My name is Alice Ringwald but the man who kidnapped me says that’s a lie…”
Water Walker by Ted Dekker is touted as a modern day parable highlighting the dual themes of forgiveness and freedom. Here’s my thoughts…
Episode One was riveting, mysterious, and suspenseful. Characters were introduced with just enough revelation to perk the readers’ interest and leave them wanting more. The plot laid a foundation, providing a place for secrets to dance. The author entices the reader to press on, promising amazing answers to the questions proffered at the onset of the story.
But the answers were unsatisfying or simply didn’t come. The mystery devolved into stale activity. A lull settled in during Episode Two.
The characters were flat. The main character, Alice/ Eden is thirteen at the start, described as odd and highly intelligent, with references made to a conspiratorial and scientific experimental history that she has forgotten, for which there is never any explanation. Her voice is stagnant and even when the story skips ahead to an eighteen-year-old version of Alice/ Eden, her voice remains stuck in her thirteen-year-old self: childish, boring, and compliant. The character holds no interest. Being kidnapped and immersed into a cult lend nothing to her development. Alice/ Eden is a bland chess piece who does nothing to gain the sympathies, compassion, or even hatred of the reader.
Then there’s The Outlaw, the obvious God figure in this modern day parable. There is no back story given to introduce this character, though it is a forgivable omission considering this is one of a series named after the character. As is, this novel doesn’t stand alone well. The lack of explanation of this pivotal, important person leaves a jagged hole. His appearance is disruptive and his authority shadows mere arrogance. The Outlaw holds all the secrets and annoyingly offers tidbits of information on a whim here and there, without showing any credentials or proof of reliability. As a symbol of God, the author is too obvious in his insistence the reader take everything he says by faith. This could be a successful endeavor, but in Water Walker, it felt forced, unacceptable, and choppy.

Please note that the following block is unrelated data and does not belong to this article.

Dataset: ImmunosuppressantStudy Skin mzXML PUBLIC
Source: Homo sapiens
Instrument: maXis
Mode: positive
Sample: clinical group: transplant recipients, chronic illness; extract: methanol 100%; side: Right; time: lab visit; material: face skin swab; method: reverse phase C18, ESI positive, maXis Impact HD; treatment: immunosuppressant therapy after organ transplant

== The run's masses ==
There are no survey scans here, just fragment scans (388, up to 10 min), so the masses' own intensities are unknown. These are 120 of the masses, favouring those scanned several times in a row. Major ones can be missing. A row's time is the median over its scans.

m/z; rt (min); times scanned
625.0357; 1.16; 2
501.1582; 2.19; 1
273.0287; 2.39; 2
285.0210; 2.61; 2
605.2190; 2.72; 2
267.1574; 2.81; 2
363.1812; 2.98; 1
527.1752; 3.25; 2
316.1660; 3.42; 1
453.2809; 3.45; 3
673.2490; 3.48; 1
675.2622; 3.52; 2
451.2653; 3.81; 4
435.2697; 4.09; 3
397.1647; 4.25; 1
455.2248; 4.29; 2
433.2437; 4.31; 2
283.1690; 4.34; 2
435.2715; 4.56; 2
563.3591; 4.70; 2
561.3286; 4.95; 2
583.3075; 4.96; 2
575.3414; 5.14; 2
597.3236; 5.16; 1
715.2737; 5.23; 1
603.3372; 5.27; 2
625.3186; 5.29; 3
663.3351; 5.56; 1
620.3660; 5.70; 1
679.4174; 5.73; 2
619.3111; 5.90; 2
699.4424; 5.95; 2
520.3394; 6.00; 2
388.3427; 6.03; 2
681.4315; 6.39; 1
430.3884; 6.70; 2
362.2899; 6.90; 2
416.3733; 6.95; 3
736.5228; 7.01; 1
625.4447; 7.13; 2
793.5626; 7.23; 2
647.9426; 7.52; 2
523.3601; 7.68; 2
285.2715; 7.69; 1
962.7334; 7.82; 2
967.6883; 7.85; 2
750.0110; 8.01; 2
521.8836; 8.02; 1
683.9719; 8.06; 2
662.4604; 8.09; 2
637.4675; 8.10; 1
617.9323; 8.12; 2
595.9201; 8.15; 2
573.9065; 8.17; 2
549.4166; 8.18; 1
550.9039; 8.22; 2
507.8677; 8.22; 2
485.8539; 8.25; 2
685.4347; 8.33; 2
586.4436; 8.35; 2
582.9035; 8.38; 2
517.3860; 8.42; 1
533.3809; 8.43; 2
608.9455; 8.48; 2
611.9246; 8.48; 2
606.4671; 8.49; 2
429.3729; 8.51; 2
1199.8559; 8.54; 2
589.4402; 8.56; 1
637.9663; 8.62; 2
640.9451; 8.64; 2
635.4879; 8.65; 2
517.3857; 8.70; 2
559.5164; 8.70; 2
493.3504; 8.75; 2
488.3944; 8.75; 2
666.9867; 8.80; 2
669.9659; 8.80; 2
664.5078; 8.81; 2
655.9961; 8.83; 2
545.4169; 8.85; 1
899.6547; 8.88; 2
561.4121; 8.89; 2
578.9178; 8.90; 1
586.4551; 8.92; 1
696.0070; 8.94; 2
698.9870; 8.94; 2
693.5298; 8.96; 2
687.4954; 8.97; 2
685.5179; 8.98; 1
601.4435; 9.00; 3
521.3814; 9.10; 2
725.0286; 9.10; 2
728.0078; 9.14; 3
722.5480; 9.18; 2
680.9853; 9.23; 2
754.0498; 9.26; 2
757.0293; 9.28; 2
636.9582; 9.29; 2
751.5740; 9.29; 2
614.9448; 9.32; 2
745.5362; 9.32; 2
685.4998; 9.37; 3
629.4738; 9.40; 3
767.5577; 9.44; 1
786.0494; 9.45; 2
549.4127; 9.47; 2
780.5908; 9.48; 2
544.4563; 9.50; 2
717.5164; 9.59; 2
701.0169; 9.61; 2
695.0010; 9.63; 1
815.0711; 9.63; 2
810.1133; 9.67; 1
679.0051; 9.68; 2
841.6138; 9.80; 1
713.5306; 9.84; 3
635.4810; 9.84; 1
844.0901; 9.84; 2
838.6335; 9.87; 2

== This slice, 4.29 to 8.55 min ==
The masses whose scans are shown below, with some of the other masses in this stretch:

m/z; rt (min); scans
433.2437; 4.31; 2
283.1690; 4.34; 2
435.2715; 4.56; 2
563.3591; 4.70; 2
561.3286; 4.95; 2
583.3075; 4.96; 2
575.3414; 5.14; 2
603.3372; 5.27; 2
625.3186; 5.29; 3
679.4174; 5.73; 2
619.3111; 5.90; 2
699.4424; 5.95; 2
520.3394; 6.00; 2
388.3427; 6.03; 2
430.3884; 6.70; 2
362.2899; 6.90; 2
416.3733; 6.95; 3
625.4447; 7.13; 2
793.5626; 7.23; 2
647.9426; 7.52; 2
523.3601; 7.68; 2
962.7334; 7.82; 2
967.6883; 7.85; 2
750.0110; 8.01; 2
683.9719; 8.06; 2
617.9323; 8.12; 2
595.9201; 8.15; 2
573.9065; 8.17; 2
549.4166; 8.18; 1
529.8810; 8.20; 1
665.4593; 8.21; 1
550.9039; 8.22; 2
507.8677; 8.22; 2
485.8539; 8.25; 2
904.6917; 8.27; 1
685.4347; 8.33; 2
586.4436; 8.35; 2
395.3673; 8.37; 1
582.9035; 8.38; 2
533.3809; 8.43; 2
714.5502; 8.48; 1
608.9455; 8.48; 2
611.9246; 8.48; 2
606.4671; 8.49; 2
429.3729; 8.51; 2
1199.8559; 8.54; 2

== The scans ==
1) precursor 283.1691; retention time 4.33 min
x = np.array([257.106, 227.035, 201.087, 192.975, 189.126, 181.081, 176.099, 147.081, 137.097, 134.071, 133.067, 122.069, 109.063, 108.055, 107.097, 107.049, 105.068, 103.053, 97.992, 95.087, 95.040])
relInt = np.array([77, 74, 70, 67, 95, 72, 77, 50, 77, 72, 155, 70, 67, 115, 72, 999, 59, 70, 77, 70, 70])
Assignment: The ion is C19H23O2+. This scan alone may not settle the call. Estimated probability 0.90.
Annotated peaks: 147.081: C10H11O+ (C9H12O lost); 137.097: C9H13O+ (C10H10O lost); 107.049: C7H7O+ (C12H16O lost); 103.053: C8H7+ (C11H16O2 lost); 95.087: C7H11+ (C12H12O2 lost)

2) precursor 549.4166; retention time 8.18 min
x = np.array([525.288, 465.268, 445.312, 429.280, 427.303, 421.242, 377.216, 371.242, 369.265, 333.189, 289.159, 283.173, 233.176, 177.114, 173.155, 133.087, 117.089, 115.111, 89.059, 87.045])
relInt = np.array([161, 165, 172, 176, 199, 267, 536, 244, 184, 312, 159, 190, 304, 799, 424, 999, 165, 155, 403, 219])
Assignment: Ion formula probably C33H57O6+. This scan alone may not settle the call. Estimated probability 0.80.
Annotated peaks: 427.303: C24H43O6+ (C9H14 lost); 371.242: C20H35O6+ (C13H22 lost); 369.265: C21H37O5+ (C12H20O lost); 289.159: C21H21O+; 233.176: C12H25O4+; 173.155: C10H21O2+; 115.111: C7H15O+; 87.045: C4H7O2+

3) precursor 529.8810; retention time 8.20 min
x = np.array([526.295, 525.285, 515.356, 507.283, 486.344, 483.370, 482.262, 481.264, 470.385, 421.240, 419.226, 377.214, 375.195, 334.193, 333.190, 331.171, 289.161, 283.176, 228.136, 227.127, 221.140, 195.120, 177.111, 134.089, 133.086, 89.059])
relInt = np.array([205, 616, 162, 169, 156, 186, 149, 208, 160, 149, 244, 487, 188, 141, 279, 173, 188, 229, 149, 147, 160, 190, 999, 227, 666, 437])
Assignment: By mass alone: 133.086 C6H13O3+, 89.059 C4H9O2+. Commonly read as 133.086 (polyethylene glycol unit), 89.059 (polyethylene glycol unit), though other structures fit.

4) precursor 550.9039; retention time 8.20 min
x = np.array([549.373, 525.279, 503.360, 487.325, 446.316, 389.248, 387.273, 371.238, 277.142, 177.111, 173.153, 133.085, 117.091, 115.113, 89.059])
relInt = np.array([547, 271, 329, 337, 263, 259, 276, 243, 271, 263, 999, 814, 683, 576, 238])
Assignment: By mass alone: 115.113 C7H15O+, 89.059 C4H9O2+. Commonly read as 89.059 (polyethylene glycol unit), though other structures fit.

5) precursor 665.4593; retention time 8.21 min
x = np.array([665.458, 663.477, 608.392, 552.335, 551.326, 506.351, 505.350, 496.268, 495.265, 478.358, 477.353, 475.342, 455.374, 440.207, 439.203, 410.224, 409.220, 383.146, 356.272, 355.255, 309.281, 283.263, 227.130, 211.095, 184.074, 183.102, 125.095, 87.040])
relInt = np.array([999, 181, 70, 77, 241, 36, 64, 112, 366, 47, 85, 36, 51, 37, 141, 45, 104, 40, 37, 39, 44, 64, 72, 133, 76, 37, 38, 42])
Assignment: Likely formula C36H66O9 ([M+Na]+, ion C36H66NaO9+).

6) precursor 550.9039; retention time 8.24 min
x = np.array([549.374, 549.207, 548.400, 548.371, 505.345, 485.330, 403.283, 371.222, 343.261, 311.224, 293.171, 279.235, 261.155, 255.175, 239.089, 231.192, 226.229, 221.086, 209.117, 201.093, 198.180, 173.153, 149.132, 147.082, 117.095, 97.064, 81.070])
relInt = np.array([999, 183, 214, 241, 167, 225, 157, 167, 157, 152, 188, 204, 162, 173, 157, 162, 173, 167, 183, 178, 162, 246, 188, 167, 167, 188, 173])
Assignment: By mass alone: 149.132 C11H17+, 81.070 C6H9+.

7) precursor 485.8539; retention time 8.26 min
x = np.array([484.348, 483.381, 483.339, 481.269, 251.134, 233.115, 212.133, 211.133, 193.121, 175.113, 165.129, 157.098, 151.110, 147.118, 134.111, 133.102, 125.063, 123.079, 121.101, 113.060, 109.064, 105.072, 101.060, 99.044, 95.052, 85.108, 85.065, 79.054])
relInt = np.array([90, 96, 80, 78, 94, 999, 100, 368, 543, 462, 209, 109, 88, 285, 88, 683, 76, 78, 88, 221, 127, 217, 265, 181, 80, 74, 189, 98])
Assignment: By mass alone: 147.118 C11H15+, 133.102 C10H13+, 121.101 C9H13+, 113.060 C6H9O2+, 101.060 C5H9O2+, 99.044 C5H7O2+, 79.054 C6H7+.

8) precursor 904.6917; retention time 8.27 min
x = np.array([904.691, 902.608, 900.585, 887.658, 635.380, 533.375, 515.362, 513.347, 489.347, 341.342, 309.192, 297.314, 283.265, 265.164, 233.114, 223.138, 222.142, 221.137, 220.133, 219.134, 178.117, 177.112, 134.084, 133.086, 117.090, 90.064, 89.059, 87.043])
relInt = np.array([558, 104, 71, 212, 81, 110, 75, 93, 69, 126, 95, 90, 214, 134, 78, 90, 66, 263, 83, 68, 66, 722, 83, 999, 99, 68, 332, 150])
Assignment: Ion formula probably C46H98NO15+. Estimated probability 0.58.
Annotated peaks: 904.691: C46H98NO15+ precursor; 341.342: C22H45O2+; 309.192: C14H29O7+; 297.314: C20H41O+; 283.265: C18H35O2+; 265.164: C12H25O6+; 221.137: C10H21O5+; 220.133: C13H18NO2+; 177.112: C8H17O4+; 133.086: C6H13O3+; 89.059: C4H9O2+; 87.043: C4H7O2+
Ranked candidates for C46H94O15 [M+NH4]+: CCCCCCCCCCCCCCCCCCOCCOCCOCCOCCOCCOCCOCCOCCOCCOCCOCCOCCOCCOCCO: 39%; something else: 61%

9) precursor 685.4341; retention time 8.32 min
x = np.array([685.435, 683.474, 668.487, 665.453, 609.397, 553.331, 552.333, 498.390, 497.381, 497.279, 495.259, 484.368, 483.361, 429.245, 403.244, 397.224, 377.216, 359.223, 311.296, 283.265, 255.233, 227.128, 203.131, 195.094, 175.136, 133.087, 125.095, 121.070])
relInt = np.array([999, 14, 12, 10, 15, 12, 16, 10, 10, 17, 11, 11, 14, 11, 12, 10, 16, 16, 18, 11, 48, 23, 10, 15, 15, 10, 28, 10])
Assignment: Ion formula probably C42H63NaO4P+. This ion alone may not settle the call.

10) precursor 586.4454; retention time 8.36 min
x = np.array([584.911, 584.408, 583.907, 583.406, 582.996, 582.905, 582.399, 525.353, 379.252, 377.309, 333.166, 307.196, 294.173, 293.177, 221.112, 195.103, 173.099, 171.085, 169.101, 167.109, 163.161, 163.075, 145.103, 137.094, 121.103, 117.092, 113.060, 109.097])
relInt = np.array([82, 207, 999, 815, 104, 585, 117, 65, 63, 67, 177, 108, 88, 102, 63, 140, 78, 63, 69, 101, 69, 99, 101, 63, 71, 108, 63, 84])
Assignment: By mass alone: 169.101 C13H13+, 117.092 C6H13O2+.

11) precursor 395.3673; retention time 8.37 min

The plot twist/ epiphany was ridiculous. Forgiveness is a powerful and admirable state of being; but in this story, the journey to forgiveness is rushed and results in an unsatisfactory denouement for the conflict resolution needed. It’s more “forgive and forget,” than resolution of conflict. The antagonists are killed with kindness. They are simply forgiven, without repentance, consequence, or work. While the power of forgiveness has the ability to cause this kind of miraculous occurrence, in this novel, it was too easy and lazy writing. The main character just changes her mind and everything is sunshine, daisies, and rainbows.
Ted Dekker is a prolific author who delves into genres lacking representation by Christian authors, namely horror, science fiction, and speculative fiction. While admirable, this is an extremely difficult mission field. Authors of faith receiving respect in these genres, such as Madeleine L’Engle, C.S. Lewis, and Anne Rice, are few. Frank Peretti, Jared Wilson, and Tim LaHaye have also ventured into this mission field with debatable success. The tendency to preach with evangelistic fervor instead of conveying a story and allowing the reader make their own conclusions disappoints both unbelievers and believers alike. Authors of faith sometimes fail to step aside and let God cut into the hearts and souls of people without a five point sermon and a sinner’s prayer to clinch the deal.
Walking on water may be an easier task.
Decide for yourself…
Find Water Walker on Amazon.
Check out Ted Dekker on Goodreads